This POW letter was written by Robert Jennings Frost (1842-1923) who served with the 9th Michigan Cavalry, Companies M & G, during the Civil War. He was taken prisoner near Stone Mountain, Georgia, on 27 October 1864, not long after the fall of Atlanta. During this time the 9th Michigan was called upon to scout and serve as a personal escort for General Kilpatrick.
According to Robert’s obituary, Robert first entered the service of his family’s adopted country in 1856, at age 14, as a captain’s boy in the US Navy. After two years, he returned to Michigan where he worked as a clerk in the post office at Albion and taught a township school. During the Civil War, Robert joined the 9th Michigan Cavalry, mustering in as a sergeant in Co. M in April 1863, and discharged at war’s end as a 1st Lieutenant in Co. G.
Robert was born in England and came to the United States just prior to the 1850 US Census with his parents—Robert Frost (1806-1866) and Sarah Leovitte (1811-1879)—settling in Trenton, Oneida county, New York where his father worked in the shoe manufacturing business. By 1850, the Frost family had relocated to Grand Ledge, Eaton county, Michigan, and turned to farming. After the war, Robert married Frances (“Fannie”) Adaline Olcott (1846-1916) and settled in Albion, Calhoun county, Michigan where he owned a shoe store.
Robert wrote the letter to his friend Julius J. Eddy (1844-1907) of Albion, Calhoun county, Michigan. Julius was the son of Samuel Clark Eddy (1823-1878) and his first wife, Elizabeth (1824-1854). After her death, Samuel married Perlina Wade (1823-1892). Julius married Eliza (“Lide”) Ann Watson (1843-1911) in April 1866.
[Note: This letter is owned by and sent to me for transcription by C. J. Frost, great-great-grandson of the officer, with express permission to publish it on Spared & Shared.]
Columbia, South Carolina
December 11, 1864
I am at length seated to inform you of my prosperity and whereabouts. Of the former, I have nothing to say but that I am well. Of the latter, I am a prisoner and confined in this jail for about three weeks. I was captured October 27th about 30 miles from Atlanta on the Augusta Railroad since which time have been to several military hotels, viz: Macon, Savannah, Charleston, and Columbia jails. I have no definite idea as to the length of time I shall stay in this place of abode—probably until our worthy “Abe” designs to look on us & declares that we may be exchanged.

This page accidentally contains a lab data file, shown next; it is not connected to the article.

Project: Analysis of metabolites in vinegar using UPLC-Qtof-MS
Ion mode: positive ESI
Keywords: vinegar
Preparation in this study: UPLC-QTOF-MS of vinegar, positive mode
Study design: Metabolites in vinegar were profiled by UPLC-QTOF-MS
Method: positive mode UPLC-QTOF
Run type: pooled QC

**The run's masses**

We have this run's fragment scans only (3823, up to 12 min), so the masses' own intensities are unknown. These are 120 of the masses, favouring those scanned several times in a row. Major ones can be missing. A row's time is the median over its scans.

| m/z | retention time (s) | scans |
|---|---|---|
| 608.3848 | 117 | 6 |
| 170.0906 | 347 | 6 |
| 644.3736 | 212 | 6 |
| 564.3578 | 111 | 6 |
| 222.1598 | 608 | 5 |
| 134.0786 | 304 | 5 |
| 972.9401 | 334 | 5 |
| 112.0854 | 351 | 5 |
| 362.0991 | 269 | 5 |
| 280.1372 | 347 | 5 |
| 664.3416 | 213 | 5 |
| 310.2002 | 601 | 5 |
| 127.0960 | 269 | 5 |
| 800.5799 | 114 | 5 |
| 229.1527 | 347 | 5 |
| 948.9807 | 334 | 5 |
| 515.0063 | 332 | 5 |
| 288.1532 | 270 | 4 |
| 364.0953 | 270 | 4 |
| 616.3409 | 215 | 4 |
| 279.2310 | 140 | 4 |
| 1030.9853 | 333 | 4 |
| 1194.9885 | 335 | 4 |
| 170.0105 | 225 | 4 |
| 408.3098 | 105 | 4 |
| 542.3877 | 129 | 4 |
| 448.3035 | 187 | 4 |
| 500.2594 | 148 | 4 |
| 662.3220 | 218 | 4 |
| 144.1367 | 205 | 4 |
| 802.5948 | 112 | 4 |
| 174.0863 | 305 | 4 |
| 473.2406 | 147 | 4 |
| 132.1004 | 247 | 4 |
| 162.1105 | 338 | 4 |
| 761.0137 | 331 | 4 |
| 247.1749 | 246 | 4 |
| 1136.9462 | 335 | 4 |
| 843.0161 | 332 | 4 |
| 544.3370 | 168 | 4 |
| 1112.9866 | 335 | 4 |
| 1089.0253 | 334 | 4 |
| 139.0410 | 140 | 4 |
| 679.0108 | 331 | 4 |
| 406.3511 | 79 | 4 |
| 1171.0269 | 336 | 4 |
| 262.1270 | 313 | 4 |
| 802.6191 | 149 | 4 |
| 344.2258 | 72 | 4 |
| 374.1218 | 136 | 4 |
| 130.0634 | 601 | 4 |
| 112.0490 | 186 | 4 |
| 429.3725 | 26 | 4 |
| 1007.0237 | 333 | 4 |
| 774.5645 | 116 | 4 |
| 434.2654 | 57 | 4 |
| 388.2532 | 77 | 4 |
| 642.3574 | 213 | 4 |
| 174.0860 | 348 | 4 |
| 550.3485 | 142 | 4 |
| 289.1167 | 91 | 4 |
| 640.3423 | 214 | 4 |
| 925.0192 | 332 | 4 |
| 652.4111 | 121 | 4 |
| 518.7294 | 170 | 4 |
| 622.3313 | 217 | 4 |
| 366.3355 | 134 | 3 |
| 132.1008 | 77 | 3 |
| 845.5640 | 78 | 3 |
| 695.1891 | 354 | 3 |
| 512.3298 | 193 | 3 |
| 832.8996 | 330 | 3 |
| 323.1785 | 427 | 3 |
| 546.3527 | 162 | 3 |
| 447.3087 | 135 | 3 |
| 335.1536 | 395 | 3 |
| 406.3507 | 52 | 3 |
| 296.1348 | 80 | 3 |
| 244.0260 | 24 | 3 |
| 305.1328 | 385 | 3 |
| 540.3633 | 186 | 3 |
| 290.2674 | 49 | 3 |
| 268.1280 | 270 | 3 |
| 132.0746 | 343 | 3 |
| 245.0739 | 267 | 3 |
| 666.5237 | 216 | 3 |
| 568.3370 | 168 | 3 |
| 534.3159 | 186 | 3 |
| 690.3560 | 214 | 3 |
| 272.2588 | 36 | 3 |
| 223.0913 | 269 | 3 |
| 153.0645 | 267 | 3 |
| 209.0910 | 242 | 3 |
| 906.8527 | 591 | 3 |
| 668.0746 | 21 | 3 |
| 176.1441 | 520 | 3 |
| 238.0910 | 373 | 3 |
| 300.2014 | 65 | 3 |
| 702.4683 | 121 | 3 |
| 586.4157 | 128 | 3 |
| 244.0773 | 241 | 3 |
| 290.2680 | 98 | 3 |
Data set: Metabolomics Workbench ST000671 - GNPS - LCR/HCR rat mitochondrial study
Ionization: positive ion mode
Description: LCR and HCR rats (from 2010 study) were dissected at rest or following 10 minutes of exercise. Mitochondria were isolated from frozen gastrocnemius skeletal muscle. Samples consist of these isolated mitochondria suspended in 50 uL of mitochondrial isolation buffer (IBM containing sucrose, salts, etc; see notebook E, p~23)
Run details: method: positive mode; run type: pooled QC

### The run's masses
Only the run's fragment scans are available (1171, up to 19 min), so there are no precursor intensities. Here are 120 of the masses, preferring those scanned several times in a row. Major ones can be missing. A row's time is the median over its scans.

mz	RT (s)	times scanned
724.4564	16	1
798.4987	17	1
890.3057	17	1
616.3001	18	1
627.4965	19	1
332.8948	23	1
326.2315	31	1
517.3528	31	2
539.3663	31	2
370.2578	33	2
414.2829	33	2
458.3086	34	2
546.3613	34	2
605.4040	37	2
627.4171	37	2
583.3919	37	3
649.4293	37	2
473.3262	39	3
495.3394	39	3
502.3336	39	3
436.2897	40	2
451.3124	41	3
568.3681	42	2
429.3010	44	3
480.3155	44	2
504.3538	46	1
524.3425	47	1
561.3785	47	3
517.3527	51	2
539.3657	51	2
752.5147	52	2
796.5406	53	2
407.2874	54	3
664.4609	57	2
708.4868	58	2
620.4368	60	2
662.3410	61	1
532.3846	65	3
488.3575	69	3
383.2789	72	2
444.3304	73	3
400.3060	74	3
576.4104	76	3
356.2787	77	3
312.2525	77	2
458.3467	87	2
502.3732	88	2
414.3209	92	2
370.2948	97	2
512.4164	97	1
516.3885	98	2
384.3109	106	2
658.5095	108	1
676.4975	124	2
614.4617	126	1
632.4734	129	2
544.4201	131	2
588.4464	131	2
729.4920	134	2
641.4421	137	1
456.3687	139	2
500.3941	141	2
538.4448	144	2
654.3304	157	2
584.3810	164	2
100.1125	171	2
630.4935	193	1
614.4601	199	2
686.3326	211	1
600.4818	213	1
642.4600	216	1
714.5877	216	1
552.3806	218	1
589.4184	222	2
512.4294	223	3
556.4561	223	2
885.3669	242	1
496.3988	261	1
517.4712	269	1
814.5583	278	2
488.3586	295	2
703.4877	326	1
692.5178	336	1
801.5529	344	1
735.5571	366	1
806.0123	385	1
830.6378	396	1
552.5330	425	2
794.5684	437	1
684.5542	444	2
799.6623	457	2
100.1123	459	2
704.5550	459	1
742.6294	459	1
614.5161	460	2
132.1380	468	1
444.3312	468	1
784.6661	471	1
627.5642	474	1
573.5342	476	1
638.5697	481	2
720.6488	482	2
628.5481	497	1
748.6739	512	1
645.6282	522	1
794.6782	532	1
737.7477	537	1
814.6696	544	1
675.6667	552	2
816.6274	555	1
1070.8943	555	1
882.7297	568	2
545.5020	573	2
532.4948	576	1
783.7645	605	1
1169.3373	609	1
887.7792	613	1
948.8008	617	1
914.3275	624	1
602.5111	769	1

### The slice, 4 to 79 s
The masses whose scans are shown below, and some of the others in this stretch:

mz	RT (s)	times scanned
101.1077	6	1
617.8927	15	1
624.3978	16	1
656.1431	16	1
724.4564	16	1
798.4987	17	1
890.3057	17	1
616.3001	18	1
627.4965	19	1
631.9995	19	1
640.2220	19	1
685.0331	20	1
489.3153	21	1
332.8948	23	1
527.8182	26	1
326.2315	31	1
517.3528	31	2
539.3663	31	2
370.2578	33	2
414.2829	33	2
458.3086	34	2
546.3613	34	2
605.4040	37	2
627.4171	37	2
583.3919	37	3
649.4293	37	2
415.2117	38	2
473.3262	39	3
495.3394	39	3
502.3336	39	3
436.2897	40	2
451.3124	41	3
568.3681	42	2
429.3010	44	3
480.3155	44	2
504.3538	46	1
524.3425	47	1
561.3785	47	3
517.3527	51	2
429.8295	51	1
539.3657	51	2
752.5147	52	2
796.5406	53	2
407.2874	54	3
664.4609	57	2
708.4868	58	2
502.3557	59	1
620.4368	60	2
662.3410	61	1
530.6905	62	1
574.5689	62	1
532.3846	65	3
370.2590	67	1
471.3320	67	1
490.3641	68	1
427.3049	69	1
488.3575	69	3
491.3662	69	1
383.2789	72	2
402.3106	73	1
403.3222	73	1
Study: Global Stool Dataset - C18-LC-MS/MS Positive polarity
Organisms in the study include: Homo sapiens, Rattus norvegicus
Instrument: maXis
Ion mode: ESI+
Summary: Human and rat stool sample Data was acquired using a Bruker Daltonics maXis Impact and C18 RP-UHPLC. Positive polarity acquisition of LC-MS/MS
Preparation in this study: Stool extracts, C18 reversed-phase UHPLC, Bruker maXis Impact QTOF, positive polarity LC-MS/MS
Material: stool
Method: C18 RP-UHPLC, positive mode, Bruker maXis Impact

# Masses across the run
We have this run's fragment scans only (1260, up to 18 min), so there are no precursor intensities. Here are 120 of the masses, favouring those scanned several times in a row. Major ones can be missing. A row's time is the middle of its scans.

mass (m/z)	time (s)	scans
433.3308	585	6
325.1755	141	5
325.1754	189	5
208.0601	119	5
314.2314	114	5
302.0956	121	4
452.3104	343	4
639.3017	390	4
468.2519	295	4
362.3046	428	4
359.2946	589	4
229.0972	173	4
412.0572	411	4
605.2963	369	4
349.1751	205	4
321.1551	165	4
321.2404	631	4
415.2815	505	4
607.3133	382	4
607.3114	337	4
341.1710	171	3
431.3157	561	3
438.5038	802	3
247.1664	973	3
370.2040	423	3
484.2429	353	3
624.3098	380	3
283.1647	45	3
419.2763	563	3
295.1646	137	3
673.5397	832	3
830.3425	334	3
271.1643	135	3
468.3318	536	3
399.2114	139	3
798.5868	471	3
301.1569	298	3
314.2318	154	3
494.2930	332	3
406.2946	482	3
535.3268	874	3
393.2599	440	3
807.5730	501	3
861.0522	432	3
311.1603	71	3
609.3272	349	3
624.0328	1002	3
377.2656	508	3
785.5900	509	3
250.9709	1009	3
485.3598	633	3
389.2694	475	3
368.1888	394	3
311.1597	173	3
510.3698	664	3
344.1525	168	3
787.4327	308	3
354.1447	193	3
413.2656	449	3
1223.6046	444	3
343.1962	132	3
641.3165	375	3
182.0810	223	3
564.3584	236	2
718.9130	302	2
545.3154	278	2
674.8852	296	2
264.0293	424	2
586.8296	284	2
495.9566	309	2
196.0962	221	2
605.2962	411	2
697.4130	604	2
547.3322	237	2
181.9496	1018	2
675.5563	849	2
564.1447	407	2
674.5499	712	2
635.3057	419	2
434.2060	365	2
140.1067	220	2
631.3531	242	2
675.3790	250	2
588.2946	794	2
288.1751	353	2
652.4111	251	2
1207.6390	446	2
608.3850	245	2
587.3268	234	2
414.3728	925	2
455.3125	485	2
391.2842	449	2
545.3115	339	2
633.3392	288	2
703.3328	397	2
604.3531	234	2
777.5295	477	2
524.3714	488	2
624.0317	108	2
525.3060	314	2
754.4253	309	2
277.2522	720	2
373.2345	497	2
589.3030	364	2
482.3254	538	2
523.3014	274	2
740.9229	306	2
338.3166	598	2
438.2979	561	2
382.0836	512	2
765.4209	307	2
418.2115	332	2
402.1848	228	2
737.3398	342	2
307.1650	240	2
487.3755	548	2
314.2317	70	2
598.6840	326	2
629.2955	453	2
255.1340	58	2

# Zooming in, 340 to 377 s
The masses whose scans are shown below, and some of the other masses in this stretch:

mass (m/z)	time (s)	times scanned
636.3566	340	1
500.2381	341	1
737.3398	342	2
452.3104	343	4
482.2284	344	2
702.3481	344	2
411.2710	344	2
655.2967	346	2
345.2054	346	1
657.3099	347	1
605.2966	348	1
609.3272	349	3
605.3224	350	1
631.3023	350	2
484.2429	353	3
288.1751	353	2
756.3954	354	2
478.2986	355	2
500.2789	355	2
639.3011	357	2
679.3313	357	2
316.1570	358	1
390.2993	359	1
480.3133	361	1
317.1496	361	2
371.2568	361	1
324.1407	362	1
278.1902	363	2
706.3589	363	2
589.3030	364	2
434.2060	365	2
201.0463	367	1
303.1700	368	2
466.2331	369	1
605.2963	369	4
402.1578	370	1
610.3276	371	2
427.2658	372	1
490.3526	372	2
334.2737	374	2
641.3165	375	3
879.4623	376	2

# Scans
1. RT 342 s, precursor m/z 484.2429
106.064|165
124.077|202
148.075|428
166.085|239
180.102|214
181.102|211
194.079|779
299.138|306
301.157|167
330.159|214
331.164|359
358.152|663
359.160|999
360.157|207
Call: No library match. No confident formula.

Well, J. J., there seems quite a difference in my situation two years since or even a few months, but such are the fortunes of war. There are confined here several Michigan officers, this prison being for officers alone. If you see or write to the 12th, tell Fred that Capt. [Elmer] Dicey 1 of the 1st Sharp Shooters who is confined [here] sends his best wishes. There is also a cousin of Prof. Barnard here—a Lieutenant [in the] 20th Infantry.
The weather is quite fine here. The ground has not been frozen. It is a source of enjoyment [for me to] reflect on past scenes of two years, the time we went to Hillsdale, &c. &c., “and sisters must pray at home,” 2 “Thou hast learned to love another,” 3 “Oh Bob, Oh Bob.”
How does D. C. prosper in the drug “biz” and in short, give all the news. Give my respects to all that enquire—particularly to Lide, Mr. & Mrs. Watson., and Mr. & Mrs. Eddy. You may have taken to yourself a Mrs. Eddy, who knows? I should like to hear from all my friends. I will write as fast as I can get the paper. I should be pleased to write more but something forbids. And remember me to be your most sincere friend, — R. J. Frost
Prisoner of War, Columbia, S. C. (Care of Capt. [E. A.] Semple, Richland Jail)
1 Capt. Elmer O. Dicey of Grand Haven commanded the 1st Michigan Sharpshooters after the 15 July 1864 death of Capt. Levant Rhine until he was taken prisoner during the Battle of the Crater on 30 July 1864.
2 “and sisters must pray at home” is a line in the final stanza of the poem, “Brave Boys Are They, ” written by Henry Clay Work. The Library of Congress has the sheet music.
3 “Thou hast learned to love another” is the alternative name to a song entitled, “My Heart is Lonely Now“, composed by J. C. Beckel in 1853. The song sheet is in the Library of Congress.